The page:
S11 VEC Le Mans – GTE #399

Introduction

– The final race of the season — and the most important — saw the Division 4 entry from SimHQ Motorsports finally produce the kind of performance it has been threatening to deliver over the last few months. With double points on offer, a podium finish lifted the squad to a respectable final championship position and blew away all the frustration of the mid-season.

Qualifying

Qualifying took place a couple of days prior to the race, with an open format meaning all cars were on track together. Coming in to it, the team was not confident that the base setup had quite enough pace, but it would have to do.

The team’s fast man, Blazej Myszk, had prepared by adjusting the car to allow him to push right to his own limits and then spent the two-hour session slowly improving his time, feeling the progression of the track’s grip level and working out where he could go still faster.

While he was always in the mix for a top 5 spot, towards the end he nailed a lap that put him in 3rd place, and he just about held onto that as other teams logged their laps. Although the top two cars were well clear of Myszk’s time, in the final analysis 4th place (Team Rookie Monsters) were just 6 one-hundredths behind, with 5th place (Team Spirit Racing 2) another 8 one-hundredths back from there!

Quali at Le Mans

Race

Race strategy was forced to be slightly different this time out because of the high fuel usage at this foot-to-the-floor circuit. The car was not able to run — as it had all year — for a nice, neat, hour at a time. A few extra pit stops would be needed, and the possibility of some fuel-saving runs existed in there too.

This also meant that driving stints would be thrown out of sequence and the team settled on simply giving the odd triple-stint to people in order to stretch things when needed. Being a 24-hour race, the timezones of each driver came into consideration and the end result was that the North American drivers, Matt Horst and Jason Whited, would do the first half of the race (except the very start, to be done by Myszk), and the second half would be left to the Europeans, James Andrew and Blazej Myszk.

The start of the race saw a little confusion for some drivers, who failed to release their pit limiter at the correct point, but the #399 got away nicely and Blazej settled into a rhythm. On lap 11 though, an LMP came up behind and briefly distracted him into running wide and doing a high-speed 360, but no damage came of it.

Blazej spins at Le Mans

On lap 17 Division 4 had its first “CODE 80” call of the season. All the cars trundled round on the pit limiter while a slow car cleared the track. The #399 chose not to pit during this time, a decision which was validated moments later as the race returned to green flag running.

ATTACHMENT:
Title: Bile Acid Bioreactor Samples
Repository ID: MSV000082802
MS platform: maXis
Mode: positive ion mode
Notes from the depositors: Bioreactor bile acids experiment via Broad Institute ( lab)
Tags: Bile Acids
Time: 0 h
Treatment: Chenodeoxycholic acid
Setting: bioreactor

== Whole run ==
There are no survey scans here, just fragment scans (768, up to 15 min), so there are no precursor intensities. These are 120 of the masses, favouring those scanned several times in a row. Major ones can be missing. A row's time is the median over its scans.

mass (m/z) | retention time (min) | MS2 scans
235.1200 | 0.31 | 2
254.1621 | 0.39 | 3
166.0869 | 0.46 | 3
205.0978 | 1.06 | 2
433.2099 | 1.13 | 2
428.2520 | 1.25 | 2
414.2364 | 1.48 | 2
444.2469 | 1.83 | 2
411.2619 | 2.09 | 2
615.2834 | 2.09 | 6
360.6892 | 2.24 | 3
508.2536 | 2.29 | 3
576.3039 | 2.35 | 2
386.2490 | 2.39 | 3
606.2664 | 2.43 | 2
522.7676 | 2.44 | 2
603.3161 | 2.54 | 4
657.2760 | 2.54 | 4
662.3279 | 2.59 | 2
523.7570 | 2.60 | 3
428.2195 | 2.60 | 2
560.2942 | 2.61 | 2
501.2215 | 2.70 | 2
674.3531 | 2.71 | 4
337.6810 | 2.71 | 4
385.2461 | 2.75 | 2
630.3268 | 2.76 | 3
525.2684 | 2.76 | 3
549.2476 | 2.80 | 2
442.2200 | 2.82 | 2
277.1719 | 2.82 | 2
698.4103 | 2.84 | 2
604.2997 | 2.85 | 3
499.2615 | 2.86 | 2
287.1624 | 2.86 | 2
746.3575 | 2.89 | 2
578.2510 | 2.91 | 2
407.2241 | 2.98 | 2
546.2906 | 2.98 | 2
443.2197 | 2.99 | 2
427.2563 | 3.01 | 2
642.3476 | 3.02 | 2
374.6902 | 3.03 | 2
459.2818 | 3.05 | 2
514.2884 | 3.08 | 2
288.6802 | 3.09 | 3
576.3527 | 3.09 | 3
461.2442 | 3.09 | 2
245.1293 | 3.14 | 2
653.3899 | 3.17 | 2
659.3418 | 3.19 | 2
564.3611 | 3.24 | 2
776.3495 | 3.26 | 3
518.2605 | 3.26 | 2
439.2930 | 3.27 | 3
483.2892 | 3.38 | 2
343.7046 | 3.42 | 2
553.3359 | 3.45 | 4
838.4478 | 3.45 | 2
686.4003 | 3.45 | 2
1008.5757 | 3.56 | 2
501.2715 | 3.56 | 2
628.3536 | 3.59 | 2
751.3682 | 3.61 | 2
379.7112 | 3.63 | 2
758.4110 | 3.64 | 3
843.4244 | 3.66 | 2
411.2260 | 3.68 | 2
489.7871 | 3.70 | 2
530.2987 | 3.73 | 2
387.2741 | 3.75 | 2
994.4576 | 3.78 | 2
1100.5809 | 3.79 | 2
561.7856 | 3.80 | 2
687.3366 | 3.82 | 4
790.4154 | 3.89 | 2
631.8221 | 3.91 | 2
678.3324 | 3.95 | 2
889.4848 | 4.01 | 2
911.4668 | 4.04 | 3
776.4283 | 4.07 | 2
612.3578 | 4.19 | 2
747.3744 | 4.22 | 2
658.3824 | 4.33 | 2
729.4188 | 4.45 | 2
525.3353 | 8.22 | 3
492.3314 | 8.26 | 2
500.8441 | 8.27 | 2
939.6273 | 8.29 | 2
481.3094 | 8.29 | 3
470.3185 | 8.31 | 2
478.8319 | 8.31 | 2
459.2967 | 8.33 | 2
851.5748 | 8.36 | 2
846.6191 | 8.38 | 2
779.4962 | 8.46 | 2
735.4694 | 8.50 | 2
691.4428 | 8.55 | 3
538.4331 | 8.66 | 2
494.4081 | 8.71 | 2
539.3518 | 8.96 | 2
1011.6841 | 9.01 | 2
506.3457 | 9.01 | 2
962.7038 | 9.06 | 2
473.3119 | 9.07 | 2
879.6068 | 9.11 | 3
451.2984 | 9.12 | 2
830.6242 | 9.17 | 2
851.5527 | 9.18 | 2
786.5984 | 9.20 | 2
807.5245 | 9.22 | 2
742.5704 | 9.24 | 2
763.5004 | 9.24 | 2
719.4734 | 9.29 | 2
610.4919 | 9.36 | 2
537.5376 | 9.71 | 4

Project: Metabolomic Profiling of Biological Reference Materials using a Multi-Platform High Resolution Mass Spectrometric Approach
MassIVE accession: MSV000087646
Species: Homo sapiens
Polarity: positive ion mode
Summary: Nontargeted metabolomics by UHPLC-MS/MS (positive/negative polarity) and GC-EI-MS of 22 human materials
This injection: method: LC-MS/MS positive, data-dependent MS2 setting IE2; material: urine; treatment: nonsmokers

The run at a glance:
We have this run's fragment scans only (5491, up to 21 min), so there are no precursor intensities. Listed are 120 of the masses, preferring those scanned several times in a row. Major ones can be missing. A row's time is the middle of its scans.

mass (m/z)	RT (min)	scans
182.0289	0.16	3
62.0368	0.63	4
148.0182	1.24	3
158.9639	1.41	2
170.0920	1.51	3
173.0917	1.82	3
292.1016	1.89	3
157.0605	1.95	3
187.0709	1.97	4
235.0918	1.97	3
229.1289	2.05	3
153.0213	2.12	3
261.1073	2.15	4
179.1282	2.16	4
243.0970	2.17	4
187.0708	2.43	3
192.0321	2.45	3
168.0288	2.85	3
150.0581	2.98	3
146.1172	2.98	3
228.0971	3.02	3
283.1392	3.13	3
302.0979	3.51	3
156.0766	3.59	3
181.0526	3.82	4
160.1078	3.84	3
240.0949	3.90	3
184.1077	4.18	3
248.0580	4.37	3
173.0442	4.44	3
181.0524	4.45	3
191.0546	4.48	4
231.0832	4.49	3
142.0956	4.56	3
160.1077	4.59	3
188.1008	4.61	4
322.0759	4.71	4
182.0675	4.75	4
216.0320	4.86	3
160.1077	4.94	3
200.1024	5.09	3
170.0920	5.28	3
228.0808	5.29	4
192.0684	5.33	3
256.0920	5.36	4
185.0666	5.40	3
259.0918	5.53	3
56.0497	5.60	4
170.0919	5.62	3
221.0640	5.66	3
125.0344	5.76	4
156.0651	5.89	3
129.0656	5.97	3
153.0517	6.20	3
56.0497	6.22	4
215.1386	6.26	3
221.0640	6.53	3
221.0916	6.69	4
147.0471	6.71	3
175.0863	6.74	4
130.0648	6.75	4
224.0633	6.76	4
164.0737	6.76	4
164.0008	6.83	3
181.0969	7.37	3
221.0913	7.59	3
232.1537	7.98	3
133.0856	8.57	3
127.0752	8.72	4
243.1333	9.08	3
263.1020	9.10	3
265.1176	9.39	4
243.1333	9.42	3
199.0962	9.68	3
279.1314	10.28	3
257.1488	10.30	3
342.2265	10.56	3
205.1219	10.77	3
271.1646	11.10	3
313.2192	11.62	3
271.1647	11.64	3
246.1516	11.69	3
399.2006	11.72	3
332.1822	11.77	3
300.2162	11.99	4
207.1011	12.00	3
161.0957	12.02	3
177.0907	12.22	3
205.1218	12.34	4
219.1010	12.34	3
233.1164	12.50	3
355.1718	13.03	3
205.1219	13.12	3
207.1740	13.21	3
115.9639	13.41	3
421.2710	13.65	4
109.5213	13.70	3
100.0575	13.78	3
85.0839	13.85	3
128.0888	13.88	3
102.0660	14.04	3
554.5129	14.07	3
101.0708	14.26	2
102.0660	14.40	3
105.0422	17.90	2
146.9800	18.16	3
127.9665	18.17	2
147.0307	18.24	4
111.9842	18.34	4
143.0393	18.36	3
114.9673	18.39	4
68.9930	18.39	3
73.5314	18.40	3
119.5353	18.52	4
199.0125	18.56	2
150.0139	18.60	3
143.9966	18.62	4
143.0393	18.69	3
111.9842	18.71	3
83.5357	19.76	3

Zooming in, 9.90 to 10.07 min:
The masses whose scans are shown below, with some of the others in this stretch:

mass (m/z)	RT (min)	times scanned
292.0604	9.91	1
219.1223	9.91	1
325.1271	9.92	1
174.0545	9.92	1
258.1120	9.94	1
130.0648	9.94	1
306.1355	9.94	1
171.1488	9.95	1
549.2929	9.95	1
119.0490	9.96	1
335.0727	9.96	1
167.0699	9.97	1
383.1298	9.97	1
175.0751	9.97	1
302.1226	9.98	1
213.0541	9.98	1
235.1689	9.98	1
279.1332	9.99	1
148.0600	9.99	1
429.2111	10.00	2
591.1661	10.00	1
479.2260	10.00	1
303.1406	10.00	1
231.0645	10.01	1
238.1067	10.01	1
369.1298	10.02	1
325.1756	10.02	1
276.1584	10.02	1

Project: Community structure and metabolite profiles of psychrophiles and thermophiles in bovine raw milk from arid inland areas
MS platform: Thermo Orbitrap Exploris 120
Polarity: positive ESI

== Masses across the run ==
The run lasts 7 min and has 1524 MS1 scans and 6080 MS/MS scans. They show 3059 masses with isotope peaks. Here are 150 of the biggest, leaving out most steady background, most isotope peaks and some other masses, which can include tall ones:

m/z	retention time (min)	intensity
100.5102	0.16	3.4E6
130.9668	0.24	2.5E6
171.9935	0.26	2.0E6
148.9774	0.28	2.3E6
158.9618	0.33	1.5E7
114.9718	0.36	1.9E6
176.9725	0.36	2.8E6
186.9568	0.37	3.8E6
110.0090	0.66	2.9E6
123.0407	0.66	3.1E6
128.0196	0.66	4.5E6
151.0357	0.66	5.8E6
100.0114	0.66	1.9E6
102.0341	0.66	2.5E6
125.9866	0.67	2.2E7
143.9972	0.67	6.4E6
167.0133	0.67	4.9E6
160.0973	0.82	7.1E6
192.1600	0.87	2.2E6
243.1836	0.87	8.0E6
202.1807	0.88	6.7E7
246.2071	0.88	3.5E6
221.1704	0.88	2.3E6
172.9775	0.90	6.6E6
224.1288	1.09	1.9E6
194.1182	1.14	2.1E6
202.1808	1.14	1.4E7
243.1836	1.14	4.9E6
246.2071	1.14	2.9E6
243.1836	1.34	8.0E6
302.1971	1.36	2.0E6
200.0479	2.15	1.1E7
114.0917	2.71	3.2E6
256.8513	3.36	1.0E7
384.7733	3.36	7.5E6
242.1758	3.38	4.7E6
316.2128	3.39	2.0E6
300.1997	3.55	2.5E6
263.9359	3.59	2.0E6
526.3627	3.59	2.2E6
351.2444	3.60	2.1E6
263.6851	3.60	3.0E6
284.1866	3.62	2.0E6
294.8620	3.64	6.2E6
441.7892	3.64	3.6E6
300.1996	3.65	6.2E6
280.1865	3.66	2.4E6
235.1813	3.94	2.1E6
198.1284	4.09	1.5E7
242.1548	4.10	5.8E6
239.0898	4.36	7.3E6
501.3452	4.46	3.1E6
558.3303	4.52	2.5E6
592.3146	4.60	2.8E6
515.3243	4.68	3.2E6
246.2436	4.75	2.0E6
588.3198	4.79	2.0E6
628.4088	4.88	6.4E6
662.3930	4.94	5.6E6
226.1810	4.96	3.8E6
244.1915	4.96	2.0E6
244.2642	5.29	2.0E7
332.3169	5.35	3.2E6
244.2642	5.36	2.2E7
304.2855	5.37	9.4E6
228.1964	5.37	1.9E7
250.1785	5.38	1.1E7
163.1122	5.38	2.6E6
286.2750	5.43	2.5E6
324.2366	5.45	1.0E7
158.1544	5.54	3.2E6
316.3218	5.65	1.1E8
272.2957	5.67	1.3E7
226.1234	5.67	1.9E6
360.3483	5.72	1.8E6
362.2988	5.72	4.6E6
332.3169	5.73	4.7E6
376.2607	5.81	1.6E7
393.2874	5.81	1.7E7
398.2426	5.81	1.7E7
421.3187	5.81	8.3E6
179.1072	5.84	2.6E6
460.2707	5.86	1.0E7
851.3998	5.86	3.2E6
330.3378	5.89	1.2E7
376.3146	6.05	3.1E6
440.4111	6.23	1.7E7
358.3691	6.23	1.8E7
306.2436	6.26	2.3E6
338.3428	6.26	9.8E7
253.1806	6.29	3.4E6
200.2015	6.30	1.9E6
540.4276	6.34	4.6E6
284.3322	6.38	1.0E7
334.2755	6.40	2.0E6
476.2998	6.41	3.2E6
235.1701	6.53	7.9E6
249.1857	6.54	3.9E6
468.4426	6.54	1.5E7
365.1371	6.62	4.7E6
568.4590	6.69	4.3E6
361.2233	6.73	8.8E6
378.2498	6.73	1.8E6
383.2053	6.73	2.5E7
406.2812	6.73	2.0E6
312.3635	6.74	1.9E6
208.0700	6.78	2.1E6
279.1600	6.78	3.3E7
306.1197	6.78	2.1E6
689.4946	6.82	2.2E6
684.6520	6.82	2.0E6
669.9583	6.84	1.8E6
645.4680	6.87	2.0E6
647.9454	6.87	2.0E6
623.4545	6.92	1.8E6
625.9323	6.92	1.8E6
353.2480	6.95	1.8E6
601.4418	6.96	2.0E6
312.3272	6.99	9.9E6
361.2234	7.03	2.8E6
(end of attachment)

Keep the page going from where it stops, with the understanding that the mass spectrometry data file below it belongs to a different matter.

Opening run completed, Myszk handed to Matt Horst from 2nd position and things continued to run fairly smoothly. The odd slightly “confident” LMP2, but nothing the boys couldn’t handle.

On lap 77 however, the easy run came to an end. Out of nowhere, Jason Whited dropped a wheel onto the grass in the Porsche Curves and the car went scraping backwards along the wall leaving the Rookie Monsters driver behind to do some quick avoidance. Luckily, the pits were not far away and he swiftly brought it in for repairs. Less than two minutes of work by the pit crew and the car was off again, though everyone was just a little worried about any long-term impact upon the performance.

Jason spins at Le Mans

Through into darkness, and Whited and Horst made a change to the setup for the cool air of the French summer night. This kept the #399 at the sharp end of the field and progressing very nicely.

Come lap 194 — on the out lap from a fuel refill — and Matt Horst had a terrifying moment. He described later how he had basically fallen asleep at the wheel and missed a corner. He clattered a wall and realised the car was very badly damaged. In true SimHQ Motorsports spirit he dragged the vehicle back to the pits and he and Whited endured four-minutes of repairs. But they were still running, even if they’d dropped from 3rd to 5th!

The Europeans, of course, were entirely oblivious to all this as they were sleeping calmly. After that, the car was kept clean and the panic was stabilised. When James Andrew got up and prepared to take the car over, all was steady and in fact a large number of competitors had already pulled out of the race.

Andrew’s stints throughout the race are perhaps worthy of mention. He was able consistently to get an extra lap out of the fuel tank and this ended up helping the #399’s strategy at key times. Although he was the team’s slowest driver, he contributed well to the result.

His role, really, was just to hold station and allow Myszk to receive a healthy car in a decent position. That proved easy enough and Blazej found the car and track grip to be so perfect that he was taking five seconds or more per lap out of the #370 RevolutionSimRacing Blue car that was 100 seconds ahead!

Team manager Andrew made sure that Myszk was in the car for as much time as possible during the final hours and the recapture of 3rd position never really looked in doubt. He even enjoyed some deliberate powerslides in the run to the finish!

James powerslides to the finish at Le Mans

Points Championship

The high drop-out rate, combined with the double points for this round, mean that the final championship table has the SimHQ Motorsports #399 in 5th position. Having had two mid-season pole positions that came to nothing, a championship podium might have been on the cards in other circumstances, but that’s endurance racing.

Well done to all the drivers, and thanks to all the competitors and organisers in the 2018-19 VEC.

Here is the race chart from the Division 4 GTE Group at Le Mans.

Here is the race chart from the Division 4 GTE Group at Le Mans.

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